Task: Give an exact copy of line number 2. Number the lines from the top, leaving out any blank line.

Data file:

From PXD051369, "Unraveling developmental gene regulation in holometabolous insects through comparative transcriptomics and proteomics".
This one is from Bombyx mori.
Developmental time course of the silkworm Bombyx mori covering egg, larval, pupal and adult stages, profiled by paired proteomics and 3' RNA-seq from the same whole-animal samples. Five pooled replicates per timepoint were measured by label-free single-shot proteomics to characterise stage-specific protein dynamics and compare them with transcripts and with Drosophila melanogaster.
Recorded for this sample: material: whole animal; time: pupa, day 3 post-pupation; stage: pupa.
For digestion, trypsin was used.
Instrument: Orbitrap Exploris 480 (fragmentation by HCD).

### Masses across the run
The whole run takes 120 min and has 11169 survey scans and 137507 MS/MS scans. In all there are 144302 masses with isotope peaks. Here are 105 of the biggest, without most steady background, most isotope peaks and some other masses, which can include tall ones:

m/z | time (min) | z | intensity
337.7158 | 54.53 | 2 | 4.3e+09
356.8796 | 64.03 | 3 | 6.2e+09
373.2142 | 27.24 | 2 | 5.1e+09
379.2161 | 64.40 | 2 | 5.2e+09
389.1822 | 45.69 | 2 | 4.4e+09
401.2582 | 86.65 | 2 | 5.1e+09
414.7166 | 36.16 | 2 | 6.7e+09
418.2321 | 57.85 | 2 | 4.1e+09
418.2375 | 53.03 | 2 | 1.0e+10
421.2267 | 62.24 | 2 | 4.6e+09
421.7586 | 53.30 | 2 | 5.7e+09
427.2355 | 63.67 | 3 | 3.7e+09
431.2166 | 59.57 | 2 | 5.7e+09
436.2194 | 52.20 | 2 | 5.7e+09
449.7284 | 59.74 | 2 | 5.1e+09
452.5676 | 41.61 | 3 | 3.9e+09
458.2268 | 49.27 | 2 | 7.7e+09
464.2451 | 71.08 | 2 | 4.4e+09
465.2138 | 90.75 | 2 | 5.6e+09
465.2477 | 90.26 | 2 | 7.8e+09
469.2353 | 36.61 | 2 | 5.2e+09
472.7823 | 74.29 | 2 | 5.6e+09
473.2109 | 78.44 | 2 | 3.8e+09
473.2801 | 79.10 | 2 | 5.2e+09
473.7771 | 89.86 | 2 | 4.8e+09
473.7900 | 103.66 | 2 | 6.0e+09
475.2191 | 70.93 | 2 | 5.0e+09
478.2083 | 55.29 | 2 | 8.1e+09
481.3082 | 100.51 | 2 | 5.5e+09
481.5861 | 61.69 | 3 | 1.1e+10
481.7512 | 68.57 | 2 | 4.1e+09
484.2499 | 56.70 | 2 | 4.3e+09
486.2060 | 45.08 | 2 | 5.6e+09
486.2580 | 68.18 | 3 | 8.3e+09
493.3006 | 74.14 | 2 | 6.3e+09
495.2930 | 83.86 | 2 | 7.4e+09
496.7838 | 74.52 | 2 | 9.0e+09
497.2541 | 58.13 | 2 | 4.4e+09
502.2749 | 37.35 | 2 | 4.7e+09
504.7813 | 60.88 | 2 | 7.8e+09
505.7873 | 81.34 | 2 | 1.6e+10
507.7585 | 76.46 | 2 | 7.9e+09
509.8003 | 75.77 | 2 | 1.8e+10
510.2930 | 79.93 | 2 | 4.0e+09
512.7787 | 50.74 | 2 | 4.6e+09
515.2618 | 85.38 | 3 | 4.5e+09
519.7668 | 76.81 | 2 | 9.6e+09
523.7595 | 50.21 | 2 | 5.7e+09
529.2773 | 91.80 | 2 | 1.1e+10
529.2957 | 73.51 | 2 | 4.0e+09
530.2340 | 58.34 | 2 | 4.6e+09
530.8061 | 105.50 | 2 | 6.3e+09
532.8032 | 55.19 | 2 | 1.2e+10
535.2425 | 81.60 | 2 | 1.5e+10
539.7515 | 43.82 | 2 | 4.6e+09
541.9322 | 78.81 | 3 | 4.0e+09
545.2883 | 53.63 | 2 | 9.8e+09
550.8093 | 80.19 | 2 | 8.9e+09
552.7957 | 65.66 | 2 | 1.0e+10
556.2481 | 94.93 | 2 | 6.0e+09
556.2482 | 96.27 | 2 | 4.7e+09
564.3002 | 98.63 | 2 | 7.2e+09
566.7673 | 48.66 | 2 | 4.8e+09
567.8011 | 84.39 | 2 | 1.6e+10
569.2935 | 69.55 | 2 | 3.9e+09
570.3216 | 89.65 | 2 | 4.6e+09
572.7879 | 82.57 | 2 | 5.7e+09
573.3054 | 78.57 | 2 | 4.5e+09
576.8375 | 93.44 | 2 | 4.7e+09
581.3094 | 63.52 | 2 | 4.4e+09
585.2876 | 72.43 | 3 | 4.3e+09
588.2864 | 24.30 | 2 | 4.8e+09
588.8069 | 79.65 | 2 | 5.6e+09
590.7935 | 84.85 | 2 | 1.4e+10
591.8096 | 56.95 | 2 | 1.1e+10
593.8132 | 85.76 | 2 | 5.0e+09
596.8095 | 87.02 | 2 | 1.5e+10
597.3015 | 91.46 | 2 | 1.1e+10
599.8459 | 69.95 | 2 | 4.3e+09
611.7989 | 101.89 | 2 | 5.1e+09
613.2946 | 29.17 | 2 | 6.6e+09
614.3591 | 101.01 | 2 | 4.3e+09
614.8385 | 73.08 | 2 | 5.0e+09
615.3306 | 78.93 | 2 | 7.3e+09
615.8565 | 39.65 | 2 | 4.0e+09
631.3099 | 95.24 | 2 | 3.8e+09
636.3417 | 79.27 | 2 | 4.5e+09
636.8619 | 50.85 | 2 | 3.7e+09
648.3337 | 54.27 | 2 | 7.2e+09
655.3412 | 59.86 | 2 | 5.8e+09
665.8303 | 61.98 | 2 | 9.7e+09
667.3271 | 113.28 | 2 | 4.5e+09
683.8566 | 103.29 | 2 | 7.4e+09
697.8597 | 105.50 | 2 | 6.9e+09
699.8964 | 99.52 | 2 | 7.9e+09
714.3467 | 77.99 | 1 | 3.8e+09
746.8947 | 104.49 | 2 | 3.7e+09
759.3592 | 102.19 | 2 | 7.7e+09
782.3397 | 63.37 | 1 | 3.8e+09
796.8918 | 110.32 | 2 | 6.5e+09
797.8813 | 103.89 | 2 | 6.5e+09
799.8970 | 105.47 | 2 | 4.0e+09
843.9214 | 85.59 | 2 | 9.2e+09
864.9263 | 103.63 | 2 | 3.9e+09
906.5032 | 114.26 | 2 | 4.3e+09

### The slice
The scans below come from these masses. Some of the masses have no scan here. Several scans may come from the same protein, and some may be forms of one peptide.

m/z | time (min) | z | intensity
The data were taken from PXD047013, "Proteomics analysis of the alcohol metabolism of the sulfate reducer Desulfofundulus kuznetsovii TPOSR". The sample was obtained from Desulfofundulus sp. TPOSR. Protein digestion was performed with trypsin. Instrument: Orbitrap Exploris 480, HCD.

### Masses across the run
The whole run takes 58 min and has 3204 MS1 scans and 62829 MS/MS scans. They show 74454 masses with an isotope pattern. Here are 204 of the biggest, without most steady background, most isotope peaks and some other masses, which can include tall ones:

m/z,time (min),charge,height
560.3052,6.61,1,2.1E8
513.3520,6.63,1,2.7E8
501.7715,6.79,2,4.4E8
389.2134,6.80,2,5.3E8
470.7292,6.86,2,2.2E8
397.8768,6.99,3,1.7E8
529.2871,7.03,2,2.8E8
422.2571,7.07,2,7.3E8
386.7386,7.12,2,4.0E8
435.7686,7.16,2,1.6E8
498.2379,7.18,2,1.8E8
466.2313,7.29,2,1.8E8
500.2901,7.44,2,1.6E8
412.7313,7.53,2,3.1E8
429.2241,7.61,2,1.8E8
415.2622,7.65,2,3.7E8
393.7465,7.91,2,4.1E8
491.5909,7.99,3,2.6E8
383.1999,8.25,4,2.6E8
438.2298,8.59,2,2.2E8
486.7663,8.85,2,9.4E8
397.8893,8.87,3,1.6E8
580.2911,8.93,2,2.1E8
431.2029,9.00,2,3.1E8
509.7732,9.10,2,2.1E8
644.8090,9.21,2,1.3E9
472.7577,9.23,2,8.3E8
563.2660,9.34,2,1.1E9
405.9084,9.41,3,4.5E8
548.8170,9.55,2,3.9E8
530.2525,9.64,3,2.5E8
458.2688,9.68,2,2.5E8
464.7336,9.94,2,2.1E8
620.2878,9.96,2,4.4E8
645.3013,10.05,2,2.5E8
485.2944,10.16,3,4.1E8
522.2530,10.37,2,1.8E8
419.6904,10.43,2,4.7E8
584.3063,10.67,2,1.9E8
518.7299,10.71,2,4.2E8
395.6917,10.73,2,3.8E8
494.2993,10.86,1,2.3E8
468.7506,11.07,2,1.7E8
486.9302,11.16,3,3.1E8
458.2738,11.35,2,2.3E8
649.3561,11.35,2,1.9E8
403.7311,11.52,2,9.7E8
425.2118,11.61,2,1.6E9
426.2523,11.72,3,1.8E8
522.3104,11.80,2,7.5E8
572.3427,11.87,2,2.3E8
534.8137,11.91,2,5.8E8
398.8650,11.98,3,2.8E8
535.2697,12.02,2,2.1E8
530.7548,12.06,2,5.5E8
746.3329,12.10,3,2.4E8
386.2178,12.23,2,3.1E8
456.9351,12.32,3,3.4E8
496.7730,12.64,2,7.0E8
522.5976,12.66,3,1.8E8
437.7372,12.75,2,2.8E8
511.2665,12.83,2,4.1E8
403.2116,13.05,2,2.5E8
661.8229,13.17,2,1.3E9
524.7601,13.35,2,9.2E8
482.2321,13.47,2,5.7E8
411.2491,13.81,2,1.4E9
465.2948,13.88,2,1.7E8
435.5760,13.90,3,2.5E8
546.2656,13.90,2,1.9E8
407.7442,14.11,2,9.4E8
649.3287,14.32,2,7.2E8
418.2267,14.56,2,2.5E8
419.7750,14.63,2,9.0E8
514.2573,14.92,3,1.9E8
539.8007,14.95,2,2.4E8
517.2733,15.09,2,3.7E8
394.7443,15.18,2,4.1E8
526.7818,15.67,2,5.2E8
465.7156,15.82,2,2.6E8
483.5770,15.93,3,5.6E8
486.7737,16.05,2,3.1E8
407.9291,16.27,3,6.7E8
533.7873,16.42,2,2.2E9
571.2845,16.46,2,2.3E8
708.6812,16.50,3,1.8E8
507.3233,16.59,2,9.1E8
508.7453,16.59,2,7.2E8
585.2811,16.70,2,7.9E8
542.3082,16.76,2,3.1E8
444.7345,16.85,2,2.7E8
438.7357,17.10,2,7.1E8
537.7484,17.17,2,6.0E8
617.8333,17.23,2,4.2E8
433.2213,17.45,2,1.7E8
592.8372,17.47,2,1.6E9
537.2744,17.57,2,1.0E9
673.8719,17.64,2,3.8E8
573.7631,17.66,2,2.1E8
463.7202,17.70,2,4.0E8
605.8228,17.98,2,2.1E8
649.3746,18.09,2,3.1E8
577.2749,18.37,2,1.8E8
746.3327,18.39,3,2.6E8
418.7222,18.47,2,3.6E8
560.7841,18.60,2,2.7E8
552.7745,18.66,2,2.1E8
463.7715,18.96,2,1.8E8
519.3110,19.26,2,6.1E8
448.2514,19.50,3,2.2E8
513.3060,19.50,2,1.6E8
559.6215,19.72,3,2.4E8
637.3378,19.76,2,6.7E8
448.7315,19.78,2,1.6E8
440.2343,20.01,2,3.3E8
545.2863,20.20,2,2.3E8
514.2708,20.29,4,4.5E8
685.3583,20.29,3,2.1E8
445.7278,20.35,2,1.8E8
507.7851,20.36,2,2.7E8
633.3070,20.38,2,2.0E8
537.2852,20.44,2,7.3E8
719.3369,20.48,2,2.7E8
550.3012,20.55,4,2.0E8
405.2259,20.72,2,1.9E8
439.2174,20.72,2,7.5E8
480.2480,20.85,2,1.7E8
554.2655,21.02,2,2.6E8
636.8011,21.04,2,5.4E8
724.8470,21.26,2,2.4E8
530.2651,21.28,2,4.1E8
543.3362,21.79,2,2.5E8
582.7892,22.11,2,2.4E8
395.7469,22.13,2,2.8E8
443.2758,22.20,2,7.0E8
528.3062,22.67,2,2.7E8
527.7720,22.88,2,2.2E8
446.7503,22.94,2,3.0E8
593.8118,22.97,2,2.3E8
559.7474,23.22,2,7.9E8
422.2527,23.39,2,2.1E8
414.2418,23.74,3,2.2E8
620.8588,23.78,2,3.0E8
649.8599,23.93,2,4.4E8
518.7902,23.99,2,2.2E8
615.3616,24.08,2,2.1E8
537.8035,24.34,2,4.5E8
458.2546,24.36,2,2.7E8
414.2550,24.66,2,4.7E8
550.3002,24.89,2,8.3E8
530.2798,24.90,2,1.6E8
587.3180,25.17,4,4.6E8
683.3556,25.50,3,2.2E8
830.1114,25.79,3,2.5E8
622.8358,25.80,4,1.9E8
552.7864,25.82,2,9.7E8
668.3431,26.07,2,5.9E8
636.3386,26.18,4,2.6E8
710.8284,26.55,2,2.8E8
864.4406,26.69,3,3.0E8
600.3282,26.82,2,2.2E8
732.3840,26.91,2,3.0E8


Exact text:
This one is from Bombyx mori.